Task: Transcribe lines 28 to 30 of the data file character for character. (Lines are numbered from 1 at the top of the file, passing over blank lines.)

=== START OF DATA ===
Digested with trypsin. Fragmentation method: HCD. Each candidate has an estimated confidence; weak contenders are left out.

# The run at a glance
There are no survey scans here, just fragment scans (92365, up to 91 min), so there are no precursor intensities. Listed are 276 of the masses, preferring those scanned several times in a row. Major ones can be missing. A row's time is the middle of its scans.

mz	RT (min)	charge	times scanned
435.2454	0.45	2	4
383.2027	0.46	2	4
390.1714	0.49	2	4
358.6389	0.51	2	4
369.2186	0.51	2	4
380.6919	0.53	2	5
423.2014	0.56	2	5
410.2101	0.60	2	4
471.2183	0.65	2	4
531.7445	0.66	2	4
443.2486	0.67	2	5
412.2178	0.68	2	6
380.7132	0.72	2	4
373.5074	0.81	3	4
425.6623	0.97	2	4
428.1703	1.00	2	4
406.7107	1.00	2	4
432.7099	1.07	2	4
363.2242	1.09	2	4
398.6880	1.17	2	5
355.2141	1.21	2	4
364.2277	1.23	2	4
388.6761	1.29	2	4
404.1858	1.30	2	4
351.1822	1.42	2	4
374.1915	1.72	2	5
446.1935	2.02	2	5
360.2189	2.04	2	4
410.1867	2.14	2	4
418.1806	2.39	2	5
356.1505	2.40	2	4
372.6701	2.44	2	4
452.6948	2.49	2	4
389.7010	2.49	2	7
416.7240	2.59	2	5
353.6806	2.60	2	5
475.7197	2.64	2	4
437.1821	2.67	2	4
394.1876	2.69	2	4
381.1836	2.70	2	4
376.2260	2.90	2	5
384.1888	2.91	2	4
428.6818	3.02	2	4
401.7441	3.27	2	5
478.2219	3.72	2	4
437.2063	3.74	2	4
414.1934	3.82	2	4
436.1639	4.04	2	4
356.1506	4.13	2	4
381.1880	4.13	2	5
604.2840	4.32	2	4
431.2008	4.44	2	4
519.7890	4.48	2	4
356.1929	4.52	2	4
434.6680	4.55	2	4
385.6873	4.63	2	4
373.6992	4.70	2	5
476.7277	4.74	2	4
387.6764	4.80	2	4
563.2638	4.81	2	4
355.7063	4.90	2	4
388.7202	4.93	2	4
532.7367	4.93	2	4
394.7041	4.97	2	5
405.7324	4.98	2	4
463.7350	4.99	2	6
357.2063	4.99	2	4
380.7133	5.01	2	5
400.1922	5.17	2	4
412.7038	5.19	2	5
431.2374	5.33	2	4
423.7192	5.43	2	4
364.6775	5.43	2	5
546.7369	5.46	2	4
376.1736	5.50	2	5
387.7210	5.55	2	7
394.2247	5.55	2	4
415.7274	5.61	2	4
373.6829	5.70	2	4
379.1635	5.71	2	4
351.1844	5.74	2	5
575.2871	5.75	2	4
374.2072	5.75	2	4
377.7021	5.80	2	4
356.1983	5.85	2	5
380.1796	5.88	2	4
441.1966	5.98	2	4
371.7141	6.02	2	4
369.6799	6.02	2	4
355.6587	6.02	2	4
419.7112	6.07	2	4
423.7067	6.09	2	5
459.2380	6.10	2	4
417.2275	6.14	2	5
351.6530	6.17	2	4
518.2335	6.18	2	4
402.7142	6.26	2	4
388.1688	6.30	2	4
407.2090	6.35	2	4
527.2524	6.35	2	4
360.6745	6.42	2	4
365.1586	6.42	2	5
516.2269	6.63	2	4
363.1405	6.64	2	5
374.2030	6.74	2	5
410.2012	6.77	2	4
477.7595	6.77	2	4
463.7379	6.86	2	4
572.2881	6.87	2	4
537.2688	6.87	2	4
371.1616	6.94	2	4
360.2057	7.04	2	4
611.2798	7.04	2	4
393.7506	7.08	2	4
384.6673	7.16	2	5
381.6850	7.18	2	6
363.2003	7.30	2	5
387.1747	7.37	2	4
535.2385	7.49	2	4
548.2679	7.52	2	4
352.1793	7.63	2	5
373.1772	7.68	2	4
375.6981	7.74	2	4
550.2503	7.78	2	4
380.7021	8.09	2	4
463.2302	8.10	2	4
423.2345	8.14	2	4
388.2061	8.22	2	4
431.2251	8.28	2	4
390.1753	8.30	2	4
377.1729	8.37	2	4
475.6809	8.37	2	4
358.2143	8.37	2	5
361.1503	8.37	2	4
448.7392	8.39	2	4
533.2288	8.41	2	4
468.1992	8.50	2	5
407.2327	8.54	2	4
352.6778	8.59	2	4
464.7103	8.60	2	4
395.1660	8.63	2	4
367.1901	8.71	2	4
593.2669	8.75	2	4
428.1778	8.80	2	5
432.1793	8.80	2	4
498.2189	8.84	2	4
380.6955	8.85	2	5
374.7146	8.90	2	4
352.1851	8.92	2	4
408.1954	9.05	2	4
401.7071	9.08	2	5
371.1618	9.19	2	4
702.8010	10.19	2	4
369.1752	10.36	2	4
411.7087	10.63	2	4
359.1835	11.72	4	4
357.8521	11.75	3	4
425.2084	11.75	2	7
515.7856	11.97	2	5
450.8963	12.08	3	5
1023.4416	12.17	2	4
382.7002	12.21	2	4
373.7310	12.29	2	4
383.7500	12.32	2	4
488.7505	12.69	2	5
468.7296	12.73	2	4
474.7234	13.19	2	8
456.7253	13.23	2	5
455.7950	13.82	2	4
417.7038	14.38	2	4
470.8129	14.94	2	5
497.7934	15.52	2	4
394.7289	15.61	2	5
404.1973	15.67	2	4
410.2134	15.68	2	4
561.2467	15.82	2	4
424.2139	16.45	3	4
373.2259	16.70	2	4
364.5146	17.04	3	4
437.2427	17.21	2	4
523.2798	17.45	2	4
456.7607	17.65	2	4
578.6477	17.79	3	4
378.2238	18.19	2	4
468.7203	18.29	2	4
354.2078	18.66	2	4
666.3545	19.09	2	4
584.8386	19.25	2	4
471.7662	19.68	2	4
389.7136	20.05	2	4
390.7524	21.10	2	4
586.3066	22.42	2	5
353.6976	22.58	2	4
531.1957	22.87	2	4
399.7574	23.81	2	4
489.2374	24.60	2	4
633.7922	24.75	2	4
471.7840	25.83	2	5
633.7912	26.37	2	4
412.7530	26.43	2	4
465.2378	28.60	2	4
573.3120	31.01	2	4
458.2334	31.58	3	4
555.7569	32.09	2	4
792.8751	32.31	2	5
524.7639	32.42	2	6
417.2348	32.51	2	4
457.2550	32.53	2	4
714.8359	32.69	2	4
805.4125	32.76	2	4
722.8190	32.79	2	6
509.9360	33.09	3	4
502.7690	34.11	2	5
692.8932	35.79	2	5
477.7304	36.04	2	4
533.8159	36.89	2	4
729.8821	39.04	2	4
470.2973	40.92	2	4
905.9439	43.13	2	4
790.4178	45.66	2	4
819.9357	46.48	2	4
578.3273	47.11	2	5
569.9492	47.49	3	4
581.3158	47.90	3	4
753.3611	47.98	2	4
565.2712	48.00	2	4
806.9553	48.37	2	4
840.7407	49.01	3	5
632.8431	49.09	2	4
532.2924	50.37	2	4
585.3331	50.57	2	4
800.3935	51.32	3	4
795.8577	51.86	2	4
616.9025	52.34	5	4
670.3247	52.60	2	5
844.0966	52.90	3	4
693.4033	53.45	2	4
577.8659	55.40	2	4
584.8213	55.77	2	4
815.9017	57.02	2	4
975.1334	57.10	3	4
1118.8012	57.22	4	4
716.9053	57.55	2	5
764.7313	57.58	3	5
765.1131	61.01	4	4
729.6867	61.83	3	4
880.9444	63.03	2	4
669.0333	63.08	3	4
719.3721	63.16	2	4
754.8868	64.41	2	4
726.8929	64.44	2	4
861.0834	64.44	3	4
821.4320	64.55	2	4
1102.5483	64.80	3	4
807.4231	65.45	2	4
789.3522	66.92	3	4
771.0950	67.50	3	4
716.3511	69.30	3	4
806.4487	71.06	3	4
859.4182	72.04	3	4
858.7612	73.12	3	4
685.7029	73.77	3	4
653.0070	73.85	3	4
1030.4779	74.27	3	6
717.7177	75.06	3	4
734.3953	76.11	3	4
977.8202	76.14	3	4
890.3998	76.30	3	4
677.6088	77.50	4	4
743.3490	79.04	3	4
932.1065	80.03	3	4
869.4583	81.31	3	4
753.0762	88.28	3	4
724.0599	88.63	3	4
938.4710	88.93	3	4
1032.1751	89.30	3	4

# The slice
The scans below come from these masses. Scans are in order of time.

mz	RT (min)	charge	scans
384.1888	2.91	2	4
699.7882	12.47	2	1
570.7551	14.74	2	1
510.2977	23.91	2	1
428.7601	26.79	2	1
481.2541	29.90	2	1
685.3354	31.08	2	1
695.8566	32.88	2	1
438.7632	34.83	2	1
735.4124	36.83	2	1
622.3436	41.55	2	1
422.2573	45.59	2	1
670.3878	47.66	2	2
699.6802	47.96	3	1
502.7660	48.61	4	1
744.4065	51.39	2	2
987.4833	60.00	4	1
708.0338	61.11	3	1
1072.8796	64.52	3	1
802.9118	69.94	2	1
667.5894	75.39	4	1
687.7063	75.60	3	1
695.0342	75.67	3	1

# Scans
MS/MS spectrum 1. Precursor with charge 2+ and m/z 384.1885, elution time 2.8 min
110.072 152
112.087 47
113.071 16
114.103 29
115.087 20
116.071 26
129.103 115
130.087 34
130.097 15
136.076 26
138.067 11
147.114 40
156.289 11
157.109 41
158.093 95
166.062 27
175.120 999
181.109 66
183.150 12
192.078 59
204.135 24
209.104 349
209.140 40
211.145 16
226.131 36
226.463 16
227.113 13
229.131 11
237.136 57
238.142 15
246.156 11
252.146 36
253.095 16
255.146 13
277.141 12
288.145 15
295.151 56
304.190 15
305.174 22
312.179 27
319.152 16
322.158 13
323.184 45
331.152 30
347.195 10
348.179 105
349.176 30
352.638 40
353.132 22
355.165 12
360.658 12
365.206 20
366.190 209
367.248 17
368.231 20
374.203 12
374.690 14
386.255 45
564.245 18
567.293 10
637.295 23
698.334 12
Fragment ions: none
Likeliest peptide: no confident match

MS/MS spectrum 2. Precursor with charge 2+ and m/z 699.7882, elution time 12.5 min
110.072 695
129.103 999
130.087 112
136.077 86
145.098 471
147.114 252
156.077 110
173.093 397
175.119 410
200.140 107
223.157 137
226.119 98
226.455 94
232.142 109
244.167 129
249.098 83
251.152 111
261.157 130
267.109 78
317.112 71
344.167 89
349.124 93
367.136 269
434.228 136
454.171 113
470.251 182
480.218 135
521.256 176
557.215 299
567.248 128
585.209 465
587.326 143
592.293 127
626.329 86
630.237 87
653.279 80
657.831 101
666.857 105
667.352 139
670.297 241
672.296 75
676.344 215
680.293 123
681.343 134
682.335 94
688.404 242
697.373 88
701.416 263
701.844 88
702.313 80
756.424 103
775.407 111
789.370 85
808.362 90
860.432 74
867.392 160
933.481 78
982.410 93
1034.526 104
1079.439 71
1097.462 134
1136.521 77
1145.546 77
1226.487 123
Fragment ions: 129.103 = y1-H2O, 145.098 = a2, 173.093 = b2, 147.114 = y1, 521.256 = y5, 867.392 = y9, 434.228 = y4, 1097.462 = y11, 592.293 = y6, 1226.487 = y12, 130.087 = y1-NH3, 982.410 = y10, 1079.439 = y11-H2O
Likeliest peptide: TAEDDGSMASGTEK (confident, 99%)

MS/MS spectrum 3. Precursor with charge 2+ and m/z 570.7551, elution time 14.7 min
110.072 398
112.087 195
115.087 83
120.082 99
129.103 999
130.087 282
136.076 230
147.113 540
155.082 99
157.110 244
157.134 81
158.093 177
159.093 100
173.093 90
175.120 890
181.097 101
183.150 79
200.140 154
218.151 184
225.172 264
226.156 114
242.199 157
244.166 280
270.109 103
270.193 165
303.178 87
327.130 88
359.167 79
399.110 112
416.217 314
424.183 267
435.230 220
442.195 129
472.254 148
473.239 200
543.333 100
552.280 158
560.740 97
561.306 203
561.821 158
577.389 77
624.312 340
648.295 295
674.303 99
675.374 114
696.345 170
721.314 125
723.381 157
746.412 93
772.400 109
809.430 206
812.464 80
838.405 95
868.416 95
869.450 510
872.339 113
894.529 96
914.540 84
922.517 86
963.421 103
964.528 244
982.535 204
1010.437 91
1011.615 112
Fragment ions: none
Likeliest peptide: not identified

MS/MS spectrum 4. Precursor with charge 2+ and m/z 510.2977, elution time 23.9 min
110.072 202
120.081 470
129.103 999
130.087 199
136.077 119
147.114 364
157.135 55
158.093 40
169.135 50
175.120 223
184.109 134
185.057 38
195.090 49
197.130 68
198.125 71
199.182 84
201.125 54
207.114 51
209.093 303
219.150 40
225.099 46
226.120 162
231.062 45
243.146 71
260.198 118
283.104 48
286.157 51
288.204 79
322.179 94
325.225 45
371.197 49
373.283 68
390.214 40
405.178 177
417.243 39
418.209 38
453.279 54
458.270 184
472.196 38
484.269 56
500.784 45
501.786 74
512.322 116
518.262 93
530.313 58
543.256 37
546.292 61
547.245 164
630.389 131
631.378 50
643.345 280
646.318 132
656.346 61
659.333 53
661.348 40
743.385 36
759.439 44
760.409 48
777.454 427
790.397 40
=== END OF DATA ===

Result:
404.1858	1.30	2	4
351.1822	1.42	2	4
374.1915	1.72	2	5